"Bhai jaan mein tho aashiq hoon, mein tho sirf ek baar maroonga. Lekin mere pyar ka sachhai jan ke aap baar baar marenge" - the turning-point dialogue of the movie.
Aryans, love, college security, handsets, green force (cash power), witty death threats, violent henchmen, tussles, handcuffs, greed, double-crossing... whew! There, that was the most meticulously put together, only one of its kind keyword listing of "Maine Dil Tujhko Diya". And nope, 'mushy' certainly isn't included in the list for the reason that there more or less aren't any impressive misty-dreamy-steamy encounters in the film.
"Maine Dil Tujhko Diya" doesn't spend lots of time pondering on question marks about love and passion. Instead, the flick gets right to the point: fall in love with a jumbo-rich girl, and bad things will happen to you. Fortunately, none of those bad things seems to be a match for the machismo of our lead man, Ajay (Sohail).
Aryans, reminiscent of the oldest of warrior tribes in India, is a college-security group consisting of five best friends, who deem themselves to be the modern-day counterparts of the ancient Aryan warrior tribe (I never thought that the ancient tribe was so undersized!). Sohail, the lynchpin of Aryans, falls head over heels for a tubby beauty Aisha (Sameera), daughter of a filthy-rich father, Varma Saheb (Kabir Bedi). In less than two shakes of a lamb's tail, a friend of Varma Saheb who wants Aisha to be married to his own son calls for the services of one Mr. Bhai (Sanjay Dutt), to butcher Ajay.
Just when Bhai is about to blow the lights out of Ajay, Ajay utters the turning-point dialogue, "Bhai jaan mein tho aashiq hoon, mein tho sirf ek baar maroonga. Lekin mere pyar ka sachhai jaan ke aap baar baar marenge" Flashback... back to when Bhai has a chota bhai Izaz, who utters the same words before bumping himself off. Then what? Bhai has found a new chota bhai! What more, Bhai even runs the risk of his life to make sure that Ajay marries Aisha... and hurray! It's ta-ta time!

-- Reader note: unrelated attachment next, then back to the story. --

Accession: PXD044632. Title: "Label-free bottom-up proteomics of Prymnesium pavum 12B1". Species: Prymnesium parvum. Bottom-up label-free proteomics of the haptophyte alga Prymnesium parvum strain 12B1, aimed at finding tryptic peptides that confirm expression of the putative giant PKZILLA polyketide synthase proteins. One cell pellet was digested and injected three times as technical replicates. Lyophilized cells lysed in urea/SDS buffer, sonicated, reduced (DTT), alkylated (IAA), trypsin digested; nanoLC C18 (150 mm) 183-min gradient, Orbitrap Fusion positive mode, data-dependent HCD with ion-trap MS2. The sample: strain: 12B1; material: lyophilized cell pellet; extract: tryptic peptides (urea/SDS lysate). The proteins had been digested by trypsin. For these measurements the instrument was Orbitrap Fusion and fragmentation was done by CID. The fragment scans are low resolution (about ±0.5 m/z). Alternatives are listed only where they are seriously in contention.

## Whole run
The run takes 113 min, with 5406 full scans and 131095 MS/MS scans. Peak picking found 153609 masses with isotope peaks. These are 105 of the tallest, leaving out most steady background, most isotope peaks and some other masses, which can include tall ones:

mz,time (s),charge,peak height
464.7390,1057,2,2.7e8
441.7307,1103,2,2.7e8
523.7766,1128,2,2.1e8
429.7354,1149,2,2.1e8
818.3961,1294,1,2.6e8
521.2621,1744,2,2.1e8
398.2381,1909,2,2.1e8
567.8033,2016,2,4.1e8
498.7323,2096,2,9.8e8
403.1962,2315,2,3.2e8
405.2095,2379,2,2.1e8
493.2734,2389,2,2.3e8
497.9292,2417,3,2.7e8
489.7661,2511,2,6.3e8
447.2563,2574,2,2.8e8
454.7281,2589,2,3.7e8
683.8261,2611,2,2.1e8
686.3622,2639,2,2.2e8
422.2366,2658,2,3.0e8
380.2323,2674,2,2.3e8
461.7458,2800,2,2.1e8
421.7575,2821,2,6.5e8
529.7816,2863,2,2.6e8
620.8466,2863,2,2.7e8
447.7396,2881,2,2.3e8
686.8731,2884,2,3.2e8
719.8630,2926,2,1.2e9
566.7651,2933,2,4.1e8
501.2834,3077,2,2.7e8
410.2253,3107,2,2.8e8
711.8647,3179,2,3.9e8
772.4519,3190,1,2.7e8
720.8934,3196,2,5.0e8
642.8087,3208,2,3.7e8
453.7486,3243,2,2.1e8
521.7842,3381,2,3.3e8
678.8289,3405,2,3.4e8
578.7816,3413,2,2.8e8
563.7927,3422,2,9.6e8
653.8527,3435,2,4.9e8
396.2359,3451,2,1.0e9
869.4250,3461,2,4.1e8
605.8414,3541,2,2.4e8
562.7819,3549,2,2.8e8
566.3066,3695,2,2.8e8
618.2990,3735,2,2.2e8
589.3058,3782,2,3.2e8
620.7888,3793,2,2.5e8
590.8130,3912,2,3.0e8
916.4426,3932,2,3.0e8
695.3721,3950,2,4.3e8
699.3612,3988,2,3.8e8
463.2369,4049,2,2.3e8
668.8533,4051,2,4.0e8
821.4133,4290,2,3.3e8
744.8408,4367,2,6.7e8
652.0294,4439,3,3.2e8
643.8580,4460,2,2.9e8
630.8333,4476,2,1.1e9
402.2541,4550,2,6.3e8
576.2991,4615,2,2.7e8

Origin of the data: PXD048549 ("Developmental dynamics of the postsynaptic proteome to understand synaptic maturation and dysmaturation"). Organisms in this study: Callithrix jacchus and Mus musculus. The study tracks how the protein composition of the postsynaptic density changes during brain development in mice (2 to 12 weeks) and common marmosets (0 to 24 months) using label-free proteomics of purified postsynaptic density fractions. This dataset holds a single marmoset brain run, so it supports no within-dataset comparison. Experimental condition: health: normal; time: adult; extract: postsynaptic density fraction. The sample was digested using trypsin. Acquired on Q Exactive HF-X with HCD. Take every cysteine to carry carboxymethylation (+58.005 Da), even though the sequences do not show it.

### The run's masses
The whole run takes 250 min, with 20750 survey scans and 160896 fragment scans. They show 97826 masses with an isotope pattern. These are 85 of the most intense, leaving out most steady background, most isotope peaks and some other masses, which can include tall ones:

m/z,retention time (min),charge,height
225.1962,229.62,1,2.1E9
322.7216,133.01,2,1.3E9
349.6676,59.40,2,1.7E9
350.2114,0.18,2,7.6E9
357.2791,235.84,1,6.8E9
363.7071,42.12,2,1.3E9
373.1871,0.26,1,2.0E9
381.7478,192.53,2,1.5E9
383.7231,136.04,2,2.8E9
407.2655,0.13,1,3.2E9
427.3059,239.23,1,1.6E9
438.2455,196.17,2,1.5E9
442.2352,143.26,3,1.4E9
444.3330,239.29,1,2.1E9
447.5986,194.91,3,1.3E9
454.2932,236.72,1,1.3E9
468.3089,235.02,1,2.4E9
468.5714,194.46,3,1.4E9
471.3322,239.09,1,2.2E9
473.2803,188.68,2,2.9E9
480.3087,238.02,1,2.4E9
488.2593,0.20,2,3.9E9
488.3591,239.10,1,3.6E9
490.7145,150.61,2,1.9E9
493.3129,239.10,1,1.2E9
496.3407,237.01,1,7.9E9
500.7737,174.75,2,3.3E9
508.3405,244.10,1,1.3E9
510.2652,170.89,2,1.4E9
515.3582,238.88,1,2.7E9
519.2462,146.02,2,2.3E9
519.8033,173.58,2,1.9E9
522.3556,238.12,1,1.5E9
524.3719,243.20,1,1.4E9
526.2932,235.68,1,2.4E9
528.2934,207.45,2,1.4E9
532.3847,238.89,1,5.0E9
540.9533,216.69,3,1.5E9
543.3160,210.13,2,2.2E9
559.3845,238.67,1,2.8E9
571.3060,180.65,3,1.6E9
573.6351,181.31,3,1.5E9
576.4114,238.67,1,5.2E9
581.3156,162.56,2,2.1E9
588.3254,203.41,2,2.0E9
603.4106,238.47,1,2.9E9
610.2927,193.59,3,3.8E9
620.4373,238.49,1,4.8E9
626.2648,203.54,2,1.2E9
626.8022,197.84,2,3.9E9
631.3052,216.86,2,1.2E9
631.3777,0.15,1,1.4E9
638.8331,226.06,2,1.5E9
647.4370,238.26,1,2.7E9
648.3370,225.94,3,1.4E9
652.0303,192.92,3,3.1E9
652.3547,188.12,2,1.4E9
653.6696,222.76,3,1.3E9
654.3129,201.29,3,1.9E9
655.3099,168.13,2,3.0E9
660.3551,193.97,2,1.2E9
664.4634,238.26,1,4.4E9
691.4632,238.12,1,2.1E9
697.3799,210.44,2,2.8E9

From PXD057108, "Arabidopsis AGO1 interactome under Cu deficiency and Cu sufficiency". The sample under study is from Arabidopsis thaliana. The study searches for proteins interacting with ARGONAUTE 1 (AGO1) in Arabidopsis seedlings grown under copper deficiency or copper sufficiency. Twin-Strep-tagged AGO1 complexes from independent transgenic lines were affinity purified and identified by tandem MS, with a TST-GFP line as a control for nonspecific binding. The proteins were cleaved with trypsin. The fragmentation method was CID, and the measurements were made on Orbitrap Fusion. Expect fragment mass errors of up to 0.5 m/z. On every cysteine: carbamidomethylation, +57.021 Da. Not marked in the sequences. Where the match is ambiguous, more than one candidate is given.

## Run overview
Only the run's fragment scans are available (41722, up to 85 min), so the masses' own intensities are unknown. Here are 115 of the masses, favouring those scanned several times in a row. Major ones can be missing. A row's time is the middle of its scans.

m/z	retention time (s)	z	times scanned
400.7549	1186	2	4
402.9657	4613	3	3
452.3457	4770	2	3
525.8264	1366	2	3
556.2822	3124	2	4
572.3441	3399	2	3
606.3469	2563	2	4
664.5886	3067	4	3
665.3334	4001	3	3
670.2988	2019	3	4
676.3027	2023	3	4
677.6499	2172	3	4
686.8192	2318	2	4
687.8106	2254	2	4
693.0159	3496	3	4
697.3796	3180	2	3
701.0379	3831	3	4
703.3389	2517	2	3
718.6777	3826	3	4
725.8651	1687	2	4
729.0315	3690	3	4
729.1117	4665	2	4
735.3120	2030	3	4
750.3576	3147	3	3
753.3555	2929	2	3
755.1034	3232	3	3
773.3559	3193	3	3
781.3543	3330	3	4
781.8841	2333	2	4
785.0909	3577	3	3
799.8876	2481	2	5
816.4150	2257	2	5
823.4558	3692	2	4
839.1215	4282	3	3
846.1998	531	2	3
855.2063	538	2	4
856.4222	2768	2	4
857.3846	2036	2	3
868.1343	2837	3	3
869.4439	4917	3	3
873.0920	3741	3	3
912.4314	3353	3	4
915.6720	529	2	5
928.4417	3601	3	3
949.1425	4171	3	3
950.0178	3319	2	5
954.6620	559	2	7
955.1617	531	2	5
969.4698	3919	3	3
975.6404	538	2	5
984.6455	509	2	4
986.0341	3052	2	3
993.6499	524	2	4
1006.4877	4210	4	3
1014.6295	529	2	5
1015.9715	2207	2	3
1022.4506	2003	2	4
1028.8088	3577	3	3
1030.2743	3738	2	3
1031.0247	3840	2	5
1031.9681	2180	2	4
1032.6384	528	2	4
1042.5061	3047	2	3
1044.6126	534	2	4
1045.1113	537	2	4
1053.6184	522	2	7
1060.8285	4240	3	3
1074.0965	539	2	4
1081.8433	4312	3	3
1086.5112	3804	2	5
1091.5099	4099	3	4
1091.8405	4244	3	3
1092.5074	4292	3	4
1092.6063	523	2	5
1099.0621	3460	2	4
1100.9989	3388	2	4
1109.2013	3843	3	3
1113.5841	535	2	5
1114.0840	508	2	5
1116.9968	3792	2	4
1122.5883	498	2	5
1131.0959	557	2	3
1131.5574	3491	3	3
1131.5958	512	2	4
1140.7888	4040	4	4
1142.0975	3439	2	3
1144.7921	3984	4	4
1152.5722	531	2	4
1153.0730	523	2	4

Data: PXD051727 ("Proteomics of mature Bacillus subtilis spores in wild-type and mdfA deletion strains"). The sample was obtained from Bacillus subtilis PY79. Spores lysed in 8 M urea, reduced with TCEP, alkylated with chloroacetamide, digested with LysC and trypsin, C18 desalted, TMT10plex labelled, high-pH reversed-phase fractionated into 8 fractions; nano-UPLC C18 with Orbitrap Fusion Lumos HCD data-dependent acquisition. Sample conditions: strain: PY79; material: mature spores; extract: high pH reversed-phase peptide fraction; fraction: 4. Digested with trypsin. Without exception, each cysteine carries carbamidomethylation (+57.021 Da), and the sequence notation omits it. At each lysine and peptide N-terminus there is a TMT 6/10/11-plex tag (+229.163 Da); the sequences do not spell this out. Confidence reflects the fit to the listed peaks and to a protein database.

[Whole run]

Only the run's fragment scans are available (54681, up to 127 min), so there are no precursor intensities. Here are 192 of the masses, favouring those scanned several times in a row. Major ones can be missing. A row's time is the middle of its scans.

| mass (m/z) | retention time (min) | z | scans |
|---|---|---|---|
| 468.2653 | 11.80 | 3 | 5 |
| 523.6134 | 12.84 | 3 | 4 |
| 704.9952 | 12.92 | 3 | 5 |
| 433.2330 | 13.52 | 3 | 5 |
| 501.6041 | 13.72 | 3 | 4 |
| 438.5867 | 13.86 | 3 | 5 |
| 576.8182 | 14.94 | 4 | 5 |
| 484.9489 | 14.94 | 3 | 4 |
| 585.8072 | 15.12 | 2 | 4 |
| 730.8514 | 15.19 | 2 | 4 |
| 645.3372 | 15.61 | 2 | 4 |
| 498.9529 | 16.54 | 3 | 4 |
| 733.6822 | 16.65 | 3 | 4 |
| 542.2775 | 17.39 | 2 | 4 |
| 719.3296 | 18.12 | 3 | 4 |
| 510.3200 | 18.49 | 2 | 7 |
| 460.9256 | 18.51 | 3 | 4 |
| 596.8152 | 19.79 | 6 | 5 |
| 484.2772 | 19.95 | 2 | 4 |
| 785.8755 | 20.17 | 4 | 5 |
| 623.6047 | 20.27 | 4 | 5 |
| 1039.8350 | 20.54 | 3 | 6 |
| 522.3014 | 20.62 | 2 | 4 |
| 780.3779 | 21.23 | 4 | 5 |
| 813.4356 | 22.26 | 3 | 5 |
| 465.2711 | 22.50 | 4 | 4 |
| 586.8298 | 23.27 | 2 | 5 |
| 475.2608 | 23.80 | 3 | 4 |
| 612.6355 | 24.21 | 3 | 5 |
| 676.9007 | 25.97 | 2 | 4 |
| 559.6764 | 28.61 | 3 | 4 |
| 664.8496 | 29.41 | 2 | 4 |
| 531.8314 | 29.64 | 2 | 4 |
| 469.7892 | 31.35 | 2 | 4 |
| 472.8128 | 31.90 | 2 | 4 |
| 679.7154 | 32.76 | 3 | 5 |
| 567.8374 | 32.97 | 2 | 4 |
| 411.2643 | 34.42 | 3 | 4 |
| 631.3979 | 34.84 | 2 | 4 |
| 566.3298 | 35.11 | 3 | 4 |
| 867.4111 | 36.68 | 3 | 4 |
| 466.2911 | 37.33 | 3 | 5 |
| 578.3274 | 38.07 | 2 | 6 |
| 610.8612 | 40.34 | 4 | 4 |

Performance wise, Sohail gives the impression of having lucratively encompassed a queer but passable jumble of traits... the grimness of Arbaaz Khan and a smidgen of the comicalness of Sallu Baba (Salman Khan), which doesn't seem bad making an allowance for this being his debut movie. Now, time for the question of the review... Can you imagine a commonplace walkie-talkie functioning properly in just about everyplace in Mumbai? Nope? But Sohail just did, and I guess that's all I will need to speak about his directorial competence, in his directorial debut.
Sameera did just what she in all probability set out to do... add color and breadth to the screen. And luckily for her I don't even get to comment on her non-existent and dismal acting abilities since all that she did was pout in this movie. Kabir Bedi to my amazement seemed unusually calm for the role of a peeved father of the heroine. And Sanju baba did his usual gig by pitching his long hair to and fro, and whacking the stuffing out of every other bad guy. The music and background score rendition by Daabu is the instant ear-candy types, and is just about above average.
"Maine Dil Tujhko Diya", crutched by an innate riotousness and sharp dialogues, is almost certainly first past the post with the first-benchers. What remains to see how the refined crowd takes the delivery of the film and the zig-a-zig Sohail.